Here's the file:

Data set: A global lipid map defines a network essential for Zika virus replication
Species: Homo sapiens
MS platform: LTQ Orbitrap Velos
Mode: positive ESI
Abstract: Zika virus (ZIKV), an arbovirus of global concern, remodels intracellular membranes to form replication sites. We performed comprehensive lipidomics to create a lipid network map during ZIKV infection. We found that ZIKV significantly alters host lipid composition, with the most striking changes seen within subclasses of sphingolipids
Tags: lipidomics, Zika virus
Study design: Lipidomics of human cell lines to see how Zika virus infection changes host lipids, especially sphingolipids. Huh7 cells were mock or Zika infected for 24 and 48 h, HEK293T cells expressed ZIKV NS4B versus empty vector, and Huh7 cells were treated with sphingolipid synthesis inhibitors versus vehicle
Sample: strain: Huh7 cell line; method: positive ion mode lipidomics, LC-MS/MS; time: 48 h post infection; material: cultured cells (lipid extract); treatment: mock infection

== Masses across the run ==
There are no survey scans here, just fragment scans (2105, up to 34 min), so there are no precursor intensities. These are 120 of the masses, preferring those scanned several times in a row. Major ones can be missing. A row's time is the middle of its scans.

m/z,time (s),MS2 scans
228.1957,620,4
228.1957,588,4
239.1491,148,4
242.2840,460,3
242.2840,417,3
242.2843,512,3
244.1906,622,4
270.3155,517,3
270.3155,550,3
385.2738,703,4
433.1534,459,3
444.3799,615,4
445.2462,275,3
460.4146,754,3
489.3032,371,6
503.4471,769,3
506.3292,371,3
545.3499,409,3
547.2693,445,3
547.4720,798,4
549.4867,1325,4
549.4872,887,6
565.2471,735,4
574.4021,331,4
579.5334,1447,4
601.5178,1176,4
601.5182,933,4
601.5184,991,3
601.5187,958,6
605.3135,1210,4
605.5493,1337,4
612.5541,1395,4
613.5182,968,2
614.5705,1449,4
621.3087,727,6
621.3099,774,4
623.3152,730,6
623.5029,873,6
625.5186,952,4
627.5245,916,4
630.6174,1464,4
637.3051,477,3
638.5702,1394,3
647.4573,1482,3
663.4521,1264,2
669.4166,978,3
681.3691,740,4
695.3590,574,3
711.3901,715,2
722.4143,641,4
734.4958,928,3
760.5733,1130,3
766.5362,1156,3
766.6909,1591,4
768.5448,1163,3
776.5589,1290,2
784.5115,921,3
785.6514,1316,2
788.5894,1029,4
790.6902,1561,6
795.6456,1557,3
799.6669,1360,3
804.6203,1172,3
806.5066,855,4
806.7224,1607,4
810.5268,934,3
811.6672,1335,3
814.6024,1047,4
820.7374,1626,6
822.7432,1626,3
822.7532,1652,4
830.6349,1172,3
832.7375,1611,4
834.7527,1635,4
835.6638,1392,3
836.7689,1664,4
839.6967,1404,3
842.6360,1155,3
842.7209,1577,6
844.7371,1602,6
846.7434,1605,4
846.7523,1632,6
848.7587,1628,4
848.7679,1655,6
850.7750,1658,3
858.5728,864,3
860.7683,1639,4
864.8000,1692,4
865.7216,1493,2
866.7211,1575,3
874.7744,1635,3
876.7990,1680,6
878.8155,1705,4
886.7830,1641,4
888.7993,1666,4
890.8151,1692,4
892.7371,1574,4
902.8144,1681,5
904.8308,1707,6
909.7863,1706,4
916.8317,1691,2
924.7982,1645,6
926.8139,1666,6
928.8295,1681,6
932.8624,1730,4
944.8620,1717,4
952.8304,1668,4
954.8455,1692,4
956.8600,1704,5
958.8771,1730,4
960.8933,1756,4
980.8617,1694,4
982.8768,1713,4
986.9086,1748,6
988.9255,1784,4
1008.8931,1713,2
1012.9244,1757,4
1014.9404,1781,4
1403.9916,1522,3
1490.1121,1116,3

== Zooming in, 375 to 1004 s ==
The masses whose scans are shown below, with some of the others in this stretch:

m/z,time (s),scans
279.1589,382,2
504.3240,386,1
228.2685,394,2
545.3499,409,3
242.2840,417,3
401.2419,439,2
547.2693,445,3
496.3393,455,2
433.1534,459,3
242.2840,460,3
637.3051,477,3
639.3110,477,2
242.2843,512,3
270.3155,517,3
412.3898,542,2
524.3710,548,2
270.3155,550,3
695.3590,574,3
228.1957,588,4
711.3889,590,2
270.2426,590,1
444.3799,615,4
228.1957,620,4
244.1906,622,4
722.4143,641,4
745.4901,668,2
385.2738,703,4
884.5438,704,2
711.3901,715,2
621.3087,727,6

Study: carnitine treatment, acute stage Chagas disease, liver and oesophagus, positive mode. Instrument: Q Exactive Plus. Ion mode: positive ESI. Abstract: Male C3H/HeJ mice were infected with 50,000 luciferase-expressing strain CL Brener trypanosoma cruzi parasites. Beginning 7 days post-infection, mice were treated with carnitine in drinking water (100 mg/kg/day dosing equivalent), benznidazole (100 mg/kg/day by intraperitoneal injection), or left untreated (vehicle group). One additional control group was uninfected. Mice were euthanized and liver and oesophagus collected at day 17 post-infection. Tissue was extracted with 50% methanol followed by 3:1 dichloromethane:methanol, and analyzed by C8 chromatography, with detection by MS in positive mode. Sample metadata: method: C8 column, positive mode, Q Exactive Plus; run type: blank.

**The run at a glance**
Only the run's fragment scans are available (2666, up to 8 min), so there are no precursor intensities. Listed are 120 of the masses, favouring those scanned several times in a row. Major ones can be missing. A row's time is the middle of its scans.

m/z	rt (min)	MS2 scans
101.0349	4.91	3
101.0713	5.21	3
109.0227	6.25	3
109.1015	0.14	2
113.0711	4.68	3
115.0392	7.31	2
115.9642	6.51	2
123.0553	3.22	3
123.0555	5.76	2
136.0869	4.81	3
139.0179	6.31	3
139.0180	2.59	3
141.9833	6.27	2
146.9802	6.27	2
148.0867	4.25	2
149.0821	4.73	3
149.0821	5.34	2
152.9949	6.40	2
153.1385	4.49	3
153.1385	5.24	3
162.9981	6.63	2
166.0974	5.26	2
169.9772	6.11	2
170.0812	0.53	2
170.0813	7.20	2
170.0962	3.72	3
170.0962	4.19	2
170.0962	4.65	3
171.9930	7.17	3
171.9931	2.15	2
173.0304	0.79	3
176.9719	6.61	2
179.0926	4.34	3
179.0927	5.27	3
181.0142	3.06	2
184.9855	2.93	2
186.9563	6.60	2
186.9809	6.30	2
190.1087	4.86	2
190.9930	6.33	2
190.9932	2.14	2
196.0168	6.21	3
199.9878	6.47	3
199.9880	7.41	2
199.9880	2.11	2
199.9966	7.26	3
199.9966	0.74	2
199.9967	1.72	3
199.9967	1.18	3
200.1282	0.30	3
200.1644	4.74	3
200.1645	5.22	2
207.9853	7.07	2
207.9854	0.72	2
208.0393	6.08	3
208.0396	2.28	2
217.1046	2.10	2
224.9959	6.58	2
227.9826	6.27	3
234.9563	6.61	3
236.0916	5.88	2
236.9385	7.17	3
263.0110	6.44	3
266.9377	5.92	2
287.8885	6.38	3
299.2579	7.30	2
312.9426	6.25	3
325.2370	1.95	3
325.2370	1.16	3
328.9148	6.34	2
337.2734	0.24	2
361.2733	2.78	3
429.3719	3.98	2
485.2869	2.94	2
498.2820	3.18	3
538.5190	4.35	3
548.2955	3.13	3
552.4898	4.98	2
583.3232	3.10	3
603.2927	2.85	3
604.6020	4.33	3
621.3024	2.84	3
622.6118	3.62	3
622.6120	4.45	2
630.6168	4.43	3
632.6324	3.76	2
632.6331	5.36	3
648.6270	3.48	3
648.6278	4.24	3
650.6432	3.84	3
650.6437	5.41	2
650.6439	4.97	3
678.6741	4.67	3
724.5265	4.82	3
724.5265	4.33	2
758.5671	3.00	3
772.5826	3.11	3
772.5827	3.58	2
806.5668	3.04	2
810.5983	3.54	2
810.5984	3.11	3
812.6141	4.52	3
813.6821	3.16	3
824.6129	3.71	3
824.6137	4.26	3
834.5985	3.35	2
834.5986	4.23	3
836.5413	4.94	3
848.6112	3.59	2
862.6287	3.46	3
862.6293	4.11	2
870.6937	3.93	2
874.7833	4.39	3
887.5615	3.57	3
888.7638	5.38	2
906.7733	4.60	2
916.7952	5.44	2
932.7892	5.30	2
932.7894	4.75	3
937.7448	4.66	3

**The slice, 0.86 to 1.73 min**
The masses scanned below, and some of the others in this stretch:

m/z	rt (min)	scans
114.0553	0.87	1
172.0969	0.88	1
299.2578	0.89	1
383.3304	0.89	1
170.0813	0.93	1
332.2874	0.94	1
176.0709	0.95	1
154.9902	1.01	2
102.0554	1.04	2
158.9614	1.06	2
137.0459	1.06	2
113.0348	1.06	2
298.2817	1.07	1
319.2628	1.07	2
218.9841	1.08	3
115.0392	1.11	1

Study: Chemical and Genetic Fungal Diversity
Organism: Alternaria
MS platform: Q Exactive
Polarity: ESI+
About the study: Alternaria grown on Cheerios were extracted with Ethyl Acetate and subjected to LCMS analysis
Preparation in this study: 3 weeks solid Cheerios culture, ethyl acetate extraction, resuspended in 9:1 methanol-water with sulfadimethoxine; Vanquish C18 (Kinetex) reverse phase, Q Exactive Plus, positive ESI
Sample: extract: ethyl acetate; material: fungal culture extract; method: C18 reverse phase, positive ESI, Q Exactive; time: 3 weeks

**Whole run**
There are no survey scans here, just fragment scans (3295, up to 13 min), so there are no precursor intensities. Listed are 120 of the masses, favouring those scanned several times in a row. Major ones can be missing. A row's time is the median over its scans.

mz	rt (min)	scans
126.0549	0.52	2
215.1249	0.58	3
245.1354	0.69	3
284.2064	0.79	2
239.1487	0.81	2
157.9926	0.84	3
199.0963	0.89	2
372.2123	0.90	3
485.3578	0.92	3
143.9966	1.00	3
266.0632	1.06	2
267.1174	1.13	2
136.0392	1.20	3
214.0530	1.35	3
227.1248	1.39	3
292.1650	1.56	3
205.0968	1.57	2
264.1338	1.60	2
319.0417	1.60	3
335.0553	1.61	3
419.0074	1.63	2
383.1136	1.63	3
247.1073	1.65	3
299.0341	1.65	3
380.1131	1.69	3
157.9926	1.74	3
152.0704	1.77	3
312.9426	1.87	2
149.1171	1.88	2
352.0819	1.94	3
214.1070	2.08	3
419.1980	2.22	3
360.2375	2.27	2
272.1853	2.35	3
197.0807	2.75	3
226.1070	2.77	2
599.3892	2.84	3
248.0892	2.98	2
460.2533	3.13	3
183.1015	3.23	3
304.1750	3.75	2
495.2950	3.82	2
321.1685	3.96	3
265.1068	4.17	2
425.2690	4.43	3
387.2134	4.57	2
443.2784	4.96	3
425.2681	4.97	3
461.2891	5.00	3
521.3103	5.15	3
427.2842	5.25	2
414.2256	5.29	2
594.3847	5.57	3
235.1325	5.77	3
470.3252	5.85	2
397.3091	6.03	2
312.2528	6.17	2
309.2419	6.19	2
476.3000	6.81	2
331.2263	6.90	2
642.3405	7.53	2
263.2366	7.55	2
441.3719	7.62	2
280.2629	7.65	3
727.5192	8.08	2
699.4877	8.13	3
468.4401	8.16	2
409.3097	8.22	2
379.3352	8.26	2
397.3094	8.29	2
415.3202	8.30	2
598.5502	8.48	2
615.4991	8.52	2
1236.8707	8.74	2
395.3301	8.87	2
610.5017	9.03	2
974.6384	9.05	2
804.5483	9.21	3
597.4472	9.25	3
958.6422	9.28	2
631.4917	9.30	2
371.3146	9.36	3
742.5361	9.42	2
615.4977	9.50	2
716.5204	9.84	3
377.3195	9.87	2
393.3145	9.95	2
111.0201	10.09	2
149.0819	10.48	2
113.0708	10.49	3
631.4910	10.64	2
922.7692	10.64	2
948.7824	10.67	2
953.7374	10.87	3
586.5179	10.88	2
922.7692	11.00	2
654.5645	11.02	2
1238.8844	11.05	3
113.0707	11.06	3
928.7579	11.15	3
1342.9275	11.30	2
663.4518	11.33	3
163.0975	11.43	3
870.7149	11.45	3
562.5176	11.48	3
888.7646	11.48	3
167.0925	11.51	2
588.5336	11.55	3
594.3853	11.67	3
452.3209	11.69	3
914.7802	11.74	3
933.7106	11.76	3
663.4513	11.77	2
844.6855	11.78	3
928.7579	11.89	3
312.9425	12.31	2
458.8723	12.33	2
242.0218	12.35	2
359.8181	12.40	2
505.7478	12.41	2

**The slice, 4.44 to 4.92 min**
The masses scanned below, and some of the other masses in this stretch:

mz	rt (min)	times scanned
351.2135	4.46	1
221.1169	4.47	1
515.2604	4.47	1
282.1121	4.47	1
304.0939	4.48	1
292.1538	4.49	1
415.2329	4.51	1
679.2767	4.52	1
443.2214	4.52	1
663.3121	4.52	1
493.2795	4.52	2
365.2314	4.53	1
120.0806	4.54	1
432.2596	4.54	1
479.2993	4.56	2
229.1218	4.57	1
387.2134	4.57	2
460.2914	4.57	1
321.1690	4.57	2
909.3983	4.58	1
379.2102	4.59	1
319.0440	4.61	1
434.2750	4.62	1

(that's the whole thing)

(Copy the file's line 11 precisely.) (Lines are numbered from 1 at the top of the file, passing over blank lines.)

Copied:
m/z,time (s),MS2 scans